Alastair Henderson, Priya Aswani and Kin-Hoe Loi have recently published an article in the Asian Dispute Review (October 2022 edition) on the recent developments in the Brunei courts which underscores the Brunei's judiciary support for arbitration and the choice of parties in deciding where and how their disputes should be resolved. The article provides an update on these developments and considers what may lie ahead.

Legal Infrastructure

Brunei has a relatively small legal community. Only 36 law firms and 129 lawyers are registered with the Law Society of Brunei Darussalam.

Many of the domestic disputes are either resolved out of court through private unofficial mediation, other informal measures or, where there is a commercial dispute between sophisticated parties, in the country's courts.  These comprise the Subordinate and Intermediate Courts, both of which have limited civil and criminal jurisdiction, and the High Court, which has unlimited original jurisdiction in civil and criminal cases.  Appeals are heard by the Court of Appeal, which includes a panel of International Judges, and a limited right of further appeal gives recourse to the Judicial Committee of the Privy Council in London in civil matters only, reflecting the country's English common law heritage.

Despite the general preference for resolving domestic disputes either out of court or through the court system, there is clear legislative and judicial support for arbitration.  As Brunei Darussalam (hereinafter Brunei) continues to diversify its economy to attract foreign investment, it has endeavoured to provide domestic and foreign investors with the option of arbitration, which tends to be relatively efficient, user-friendly and confidential when compared with court litigation.  Notably, the availability of arbitration allows foreign investors to feel that they are able to engage with the government in a fair, neutral and independent environment.  This is particularly relevant because under the constitution and laws of Brunei, the government remains immune from lawsuits before the Brunei courts. Domestic and international contractors and investors entering into transactions with the government are in fact requiring arbitration to be stipulated in the relevant contract as the applicable form of dispute resolution.  Arbitration is, as a result, slowly gaining popularity.  As for cases not involving the government, the common types of dispute that are generally referred to arbitration include those relating to building and construction, infrastructure, investment and joint ventures, and oil and gas.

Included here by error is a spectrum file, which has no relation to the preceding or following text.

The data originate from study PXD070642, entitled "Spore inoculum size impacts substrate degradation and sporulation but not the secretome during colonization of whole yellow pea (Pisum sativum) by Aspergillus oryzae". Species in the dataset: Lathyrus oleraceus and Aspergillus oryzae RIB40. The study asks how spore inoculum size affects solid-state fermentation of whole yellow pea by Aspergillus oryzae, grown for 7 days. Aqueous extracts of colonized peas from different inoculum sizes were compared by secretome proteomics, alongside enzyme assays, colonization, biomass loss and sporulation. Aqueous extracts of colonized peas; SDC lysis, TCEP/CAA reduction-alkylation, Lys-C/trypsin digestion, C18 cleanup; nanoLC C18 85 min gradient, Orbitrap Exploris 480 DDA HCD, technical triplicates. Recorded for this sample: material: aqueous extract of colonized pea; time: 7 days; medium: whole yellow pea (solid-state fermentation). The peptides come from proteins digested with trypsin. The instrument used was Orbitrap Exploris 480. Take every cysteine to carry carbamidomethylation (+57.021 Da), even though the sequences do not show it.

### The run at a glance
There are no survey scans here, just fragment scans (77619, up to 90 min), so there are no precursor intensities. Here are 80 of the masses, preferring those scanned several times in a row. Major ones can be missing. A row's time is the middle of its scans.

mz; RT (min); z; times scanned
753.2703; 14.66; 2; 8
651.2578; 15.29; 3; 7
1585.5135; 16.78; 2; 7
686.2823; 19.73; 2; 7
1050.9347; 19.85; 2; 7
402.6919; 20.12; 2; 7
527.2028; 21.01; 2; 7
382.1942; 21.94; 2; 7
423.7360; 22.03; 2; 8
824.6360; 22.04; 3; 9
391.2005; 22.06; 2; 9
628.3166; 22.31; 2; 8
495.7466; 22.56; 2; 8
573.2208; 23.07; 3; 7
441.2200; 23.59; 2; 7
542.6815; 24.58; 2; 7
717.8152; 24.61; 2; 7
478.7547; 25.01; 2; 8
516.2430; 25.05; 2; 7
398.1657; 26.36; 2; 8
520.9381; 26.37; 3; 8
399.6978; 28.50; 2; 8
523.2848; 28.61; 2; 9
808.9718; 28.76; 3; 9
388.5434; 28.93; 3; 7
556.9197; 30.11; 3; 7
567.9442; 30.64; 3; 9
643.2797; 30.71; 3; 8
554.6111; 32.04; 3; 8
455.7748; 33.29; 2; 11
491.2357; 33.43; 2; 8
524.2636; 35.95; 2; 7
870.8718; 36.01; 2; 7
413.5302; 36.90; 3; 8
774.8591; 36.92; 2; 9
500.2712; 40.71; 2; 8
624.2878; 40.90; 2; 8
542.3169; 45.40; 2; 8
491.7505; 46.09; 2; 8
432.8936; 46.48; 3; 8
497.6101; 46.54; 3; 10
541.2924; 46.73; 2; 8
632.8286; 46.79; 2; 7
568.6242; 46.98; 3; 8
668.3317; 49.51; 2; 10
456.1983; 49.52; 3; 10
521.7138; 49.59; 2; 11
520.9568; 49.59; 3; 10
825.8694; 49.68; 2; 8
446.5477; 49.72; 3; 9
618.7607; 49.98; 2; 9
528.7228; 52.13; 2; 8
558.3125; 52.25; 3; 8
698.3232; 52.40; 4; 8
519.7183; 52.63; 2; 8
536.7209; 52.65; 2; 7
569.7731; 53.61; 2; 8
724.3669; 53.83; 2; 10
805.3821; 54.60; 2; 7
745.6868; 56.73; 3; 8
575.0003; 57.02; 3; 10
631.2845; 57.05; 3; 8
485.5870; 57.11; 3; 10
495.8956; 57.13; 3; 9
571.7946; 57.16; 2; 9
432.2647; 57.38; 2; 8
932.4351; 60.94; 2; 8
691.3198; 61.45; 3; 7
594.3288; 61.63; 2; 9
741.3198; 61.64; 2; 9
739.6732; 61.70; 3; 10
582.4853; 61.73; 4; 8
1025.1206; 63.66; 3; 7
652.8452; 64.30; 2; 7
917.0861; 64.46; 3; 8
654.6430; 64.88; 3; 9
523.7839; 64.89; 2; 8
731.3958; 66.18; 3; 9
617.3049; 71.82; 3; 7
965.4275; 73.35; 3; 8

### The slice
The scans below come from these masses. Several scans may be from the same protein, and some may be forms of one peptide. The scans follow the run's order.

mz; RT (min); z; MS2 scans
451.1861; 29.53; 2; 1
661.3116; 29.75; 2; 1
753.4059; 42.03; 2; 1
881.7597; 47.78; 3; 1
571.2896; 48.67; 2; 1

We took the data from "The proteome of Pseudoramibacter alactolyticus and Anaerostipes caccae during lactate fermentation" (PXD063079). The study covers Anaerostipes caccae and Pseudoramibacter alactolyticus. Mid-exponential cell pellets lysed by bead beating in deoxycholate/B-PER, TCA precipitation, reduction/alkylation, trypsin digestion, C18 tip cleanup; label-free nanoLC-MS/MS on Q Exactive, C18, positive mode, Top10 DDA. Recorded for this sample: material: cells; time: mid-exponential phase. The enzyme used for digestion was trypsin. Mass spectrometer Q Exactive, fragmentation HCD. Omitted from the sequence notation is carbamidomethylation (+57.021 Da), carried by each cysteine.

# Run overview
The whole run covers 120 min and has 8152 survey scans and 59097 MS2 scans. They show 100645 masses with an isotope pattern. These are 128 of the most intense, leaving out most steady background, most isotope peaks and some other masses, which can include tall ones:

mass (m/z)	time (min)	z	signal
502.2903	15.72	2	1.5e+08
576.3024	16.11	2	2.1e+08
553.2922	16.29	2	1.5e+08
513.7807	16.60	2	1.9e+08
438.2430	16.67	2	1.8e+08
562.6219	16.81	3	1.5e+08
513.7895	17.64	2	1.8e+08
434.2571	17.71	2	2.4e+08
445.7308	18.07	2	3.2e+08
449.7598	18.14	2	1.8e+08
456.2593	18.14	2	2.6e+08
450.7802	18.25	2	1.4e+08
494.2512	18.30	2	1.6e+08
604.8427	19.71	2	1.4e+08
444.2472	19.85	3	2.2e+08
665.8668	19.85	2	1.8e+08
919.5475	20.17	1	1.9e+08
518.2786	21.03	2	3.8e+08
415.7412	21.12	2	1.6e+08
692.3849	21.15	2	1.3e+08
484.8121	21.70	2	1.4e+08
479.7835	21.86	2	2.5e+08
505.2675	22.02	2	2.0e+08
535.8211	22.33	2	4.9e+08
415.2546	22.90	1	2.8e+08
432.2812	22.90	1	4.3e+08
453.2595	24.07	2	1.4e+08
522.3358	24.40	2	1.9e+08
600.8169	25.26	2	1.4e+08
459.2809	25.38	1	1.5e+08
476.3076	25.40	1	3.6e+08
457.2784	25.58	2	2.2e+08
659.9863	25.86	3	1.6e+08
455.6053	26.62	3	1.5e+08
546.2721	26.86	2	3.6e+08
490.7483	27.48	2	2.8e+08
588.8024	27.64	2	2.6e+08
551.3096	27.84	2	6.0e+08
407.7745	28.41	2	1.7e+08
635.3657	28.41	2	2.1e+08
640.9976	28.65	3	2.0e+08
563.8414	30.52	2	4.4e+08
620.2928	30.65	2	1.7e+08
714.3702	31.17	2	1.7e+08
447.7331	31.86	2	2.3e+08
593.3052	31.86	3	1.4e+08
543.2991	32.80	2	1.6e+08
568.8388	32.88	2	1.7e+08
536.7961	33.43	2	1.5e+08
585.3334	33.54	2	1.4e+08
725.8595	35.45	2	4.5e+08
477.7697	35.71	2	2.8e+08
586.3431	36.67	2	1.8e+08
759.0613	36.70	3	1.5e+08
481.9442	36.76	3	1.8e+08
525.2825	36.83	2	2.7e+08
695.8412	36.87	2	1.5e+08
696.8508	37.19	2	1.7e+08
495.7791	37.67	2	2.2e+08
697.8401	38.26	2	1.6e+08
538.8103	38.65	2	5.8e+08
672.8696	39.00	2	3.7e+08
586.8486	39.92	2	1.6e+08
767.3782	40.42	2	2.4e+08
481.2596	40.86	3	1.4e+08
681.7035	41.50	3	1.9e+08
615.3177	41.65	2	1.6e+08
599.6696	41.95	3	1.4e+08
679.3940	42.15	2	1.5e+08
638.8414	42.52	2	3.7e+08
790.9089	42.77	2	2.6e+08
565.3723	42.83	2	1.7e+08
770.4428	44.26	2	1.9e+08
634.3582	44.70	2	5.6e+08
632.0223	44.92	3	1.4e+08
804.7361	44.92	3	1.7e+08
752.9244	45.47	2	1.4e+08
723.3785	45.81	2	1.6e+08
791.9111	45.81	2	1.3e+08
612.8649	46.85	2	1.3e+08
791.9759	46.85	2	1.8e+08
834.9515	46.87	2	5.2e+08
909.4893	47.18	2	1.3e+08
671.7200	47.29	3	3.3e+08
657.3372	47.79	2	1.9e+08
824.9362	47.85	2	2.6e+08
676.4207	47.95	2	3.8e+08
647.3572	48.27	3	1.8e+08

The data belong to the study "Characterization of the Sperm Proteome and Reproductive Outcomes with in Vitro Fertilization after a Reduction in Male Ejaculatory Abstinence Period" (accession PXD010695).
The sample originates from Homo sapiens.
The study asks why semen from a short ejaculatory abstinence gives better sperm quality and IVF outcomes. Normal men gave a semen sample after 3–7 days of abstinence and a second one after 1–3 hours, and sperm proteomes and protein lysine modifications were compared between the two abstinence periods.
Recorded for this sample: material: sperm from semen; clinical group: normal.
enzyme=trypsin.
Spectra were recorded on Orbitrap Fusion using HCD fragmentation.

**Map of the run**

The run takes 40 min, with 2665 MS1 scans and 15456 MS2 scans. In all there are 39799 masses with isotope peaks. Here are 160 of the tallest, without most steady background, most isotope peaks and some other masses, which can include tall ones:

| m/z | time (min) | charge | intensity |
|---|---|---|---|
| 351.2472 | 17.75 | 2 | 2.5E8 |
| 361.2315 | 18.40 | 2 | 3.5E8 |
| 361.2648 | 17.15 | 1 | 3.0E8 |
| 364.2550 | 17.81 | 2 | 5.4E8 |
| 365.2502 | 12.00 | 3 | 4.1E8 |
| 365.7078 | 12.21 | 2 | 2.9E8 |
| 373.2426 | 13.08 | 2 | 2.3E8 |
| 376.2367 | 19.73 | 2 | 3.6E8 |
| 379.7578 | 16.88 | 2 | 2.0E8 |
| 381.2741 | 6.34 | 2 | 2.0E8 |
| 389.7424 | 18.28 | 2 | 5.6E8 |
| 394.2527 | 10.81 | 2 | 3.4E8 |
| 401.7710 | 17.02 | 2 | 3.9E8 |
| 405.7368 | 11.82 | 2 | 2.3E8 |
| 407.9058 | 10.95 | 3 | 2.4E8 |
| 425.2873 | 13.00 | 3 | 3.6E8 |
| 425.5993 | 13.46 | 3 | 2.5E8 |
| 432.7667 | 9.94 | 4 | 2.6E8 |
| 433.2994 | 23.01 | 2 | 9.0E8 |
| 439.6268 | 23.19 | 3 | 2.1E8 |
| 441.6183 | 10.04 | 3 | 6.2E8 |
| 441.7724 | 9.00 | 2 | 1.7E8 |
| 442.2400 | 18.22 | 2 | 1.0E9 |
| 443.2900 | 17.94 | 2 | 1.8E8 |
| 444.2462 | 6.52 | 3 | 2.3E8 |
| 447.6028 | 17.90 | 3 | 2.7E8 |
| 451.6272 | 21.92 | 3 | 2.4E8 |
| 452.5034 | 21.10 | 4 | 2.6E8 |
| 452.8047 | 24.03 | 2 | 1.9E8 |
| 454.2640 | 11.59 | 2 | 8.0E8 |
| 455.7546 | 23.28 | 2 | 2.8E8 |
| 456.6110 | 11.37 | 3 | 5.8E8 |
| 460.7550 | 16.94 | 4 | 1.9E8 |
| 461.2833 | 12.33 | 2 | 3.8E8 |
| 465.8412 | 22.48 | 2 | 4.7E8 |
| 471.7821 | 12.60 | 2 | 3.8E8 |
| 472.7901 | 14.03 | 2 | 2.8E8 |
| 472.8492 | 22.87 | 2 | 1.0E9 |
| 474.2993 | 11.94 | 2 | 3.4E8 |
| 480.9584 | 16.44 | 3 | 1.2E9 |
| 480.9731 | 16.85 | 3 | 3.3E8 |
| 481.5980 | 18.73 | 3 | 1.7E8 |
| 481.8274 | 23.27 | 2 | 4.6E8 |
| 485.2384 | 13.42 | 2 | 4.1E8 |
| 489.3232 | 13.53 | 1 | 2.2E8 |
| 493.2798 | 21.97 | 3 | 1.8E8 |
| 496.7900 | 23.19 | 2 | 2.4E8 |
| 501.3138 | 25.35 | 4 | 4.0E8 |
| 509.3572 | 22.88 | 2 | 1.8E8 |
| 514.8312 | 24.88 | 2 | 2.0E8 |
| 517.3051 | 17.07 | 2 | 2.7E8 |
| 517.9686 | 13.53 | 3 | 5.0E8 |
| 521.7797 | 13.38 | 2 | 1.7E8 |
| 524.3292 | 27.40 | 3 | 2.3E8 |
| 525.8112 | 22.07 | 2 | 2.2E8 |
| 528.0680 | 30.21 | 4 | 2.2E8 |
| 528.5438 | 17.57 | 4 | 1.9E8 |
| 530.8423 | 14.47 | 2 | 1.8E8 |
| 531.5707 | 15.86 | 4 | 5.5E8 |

The statutory framework for arbitration in Brunei is modern, arbitration-friendly and on a par with its larger neighbours around the region.  It has also been a Contracting State to the New York Convention since 1996.

The Arbitration Order 2009 governs domestic arbitrations in Brunei. This modern statute contains provisions similar to those in the 2006 UNCITRAL Model Law (the Model law), including those as to the definition and form of an arbitration agreement and how it can be evidenced. Other Model Law based provisions include those concerning the commencement of arbitral proceedings, the appointment and jurisdiction of arbitral tribunals, arbitral procedure and grounds for challenging and setting aside awards.

The International Arbitration Order 2009 as amended governs Brunei-seated international arbitrations.  It provides that the 1985 version of the Model Law, except for Chapter VIII (Recognition and Enforcement of Awards), shall have the force of law in Brunei.  Recognition and enforcement of awards is provided instead in the main body of the Order in accordance with the New York Convention, which is set out in the Second Schedule of the Order.  Further and with regard to Brunei-seated arbitrations, the International Arbitration Order 2009 incorporates the provisions of the 2006 version of the Model Law on interim measures into the main body of the Order. In particular, it confers powers on the arbitral tribunal to (1) maintain or restore the status quo pending determination of the dispute; (2) prevent a party from taking action that is likely to cause, current or imminent harm or prejudice to the arbitral proceeding itself; (3) provide a means of preserving assets out of which a subsequent award may be satisfied; and (4) preserve evidence that may be relevant and material to the resolution of the dispute.  As previously mentioned, there is clear judicial support for arbitration.  Under the International Arbitration Order 2009 a stay of proceedings is mandatory, unless the court is satisfied that the arbitration agreement is null and void, inoperative or incapable of being performed.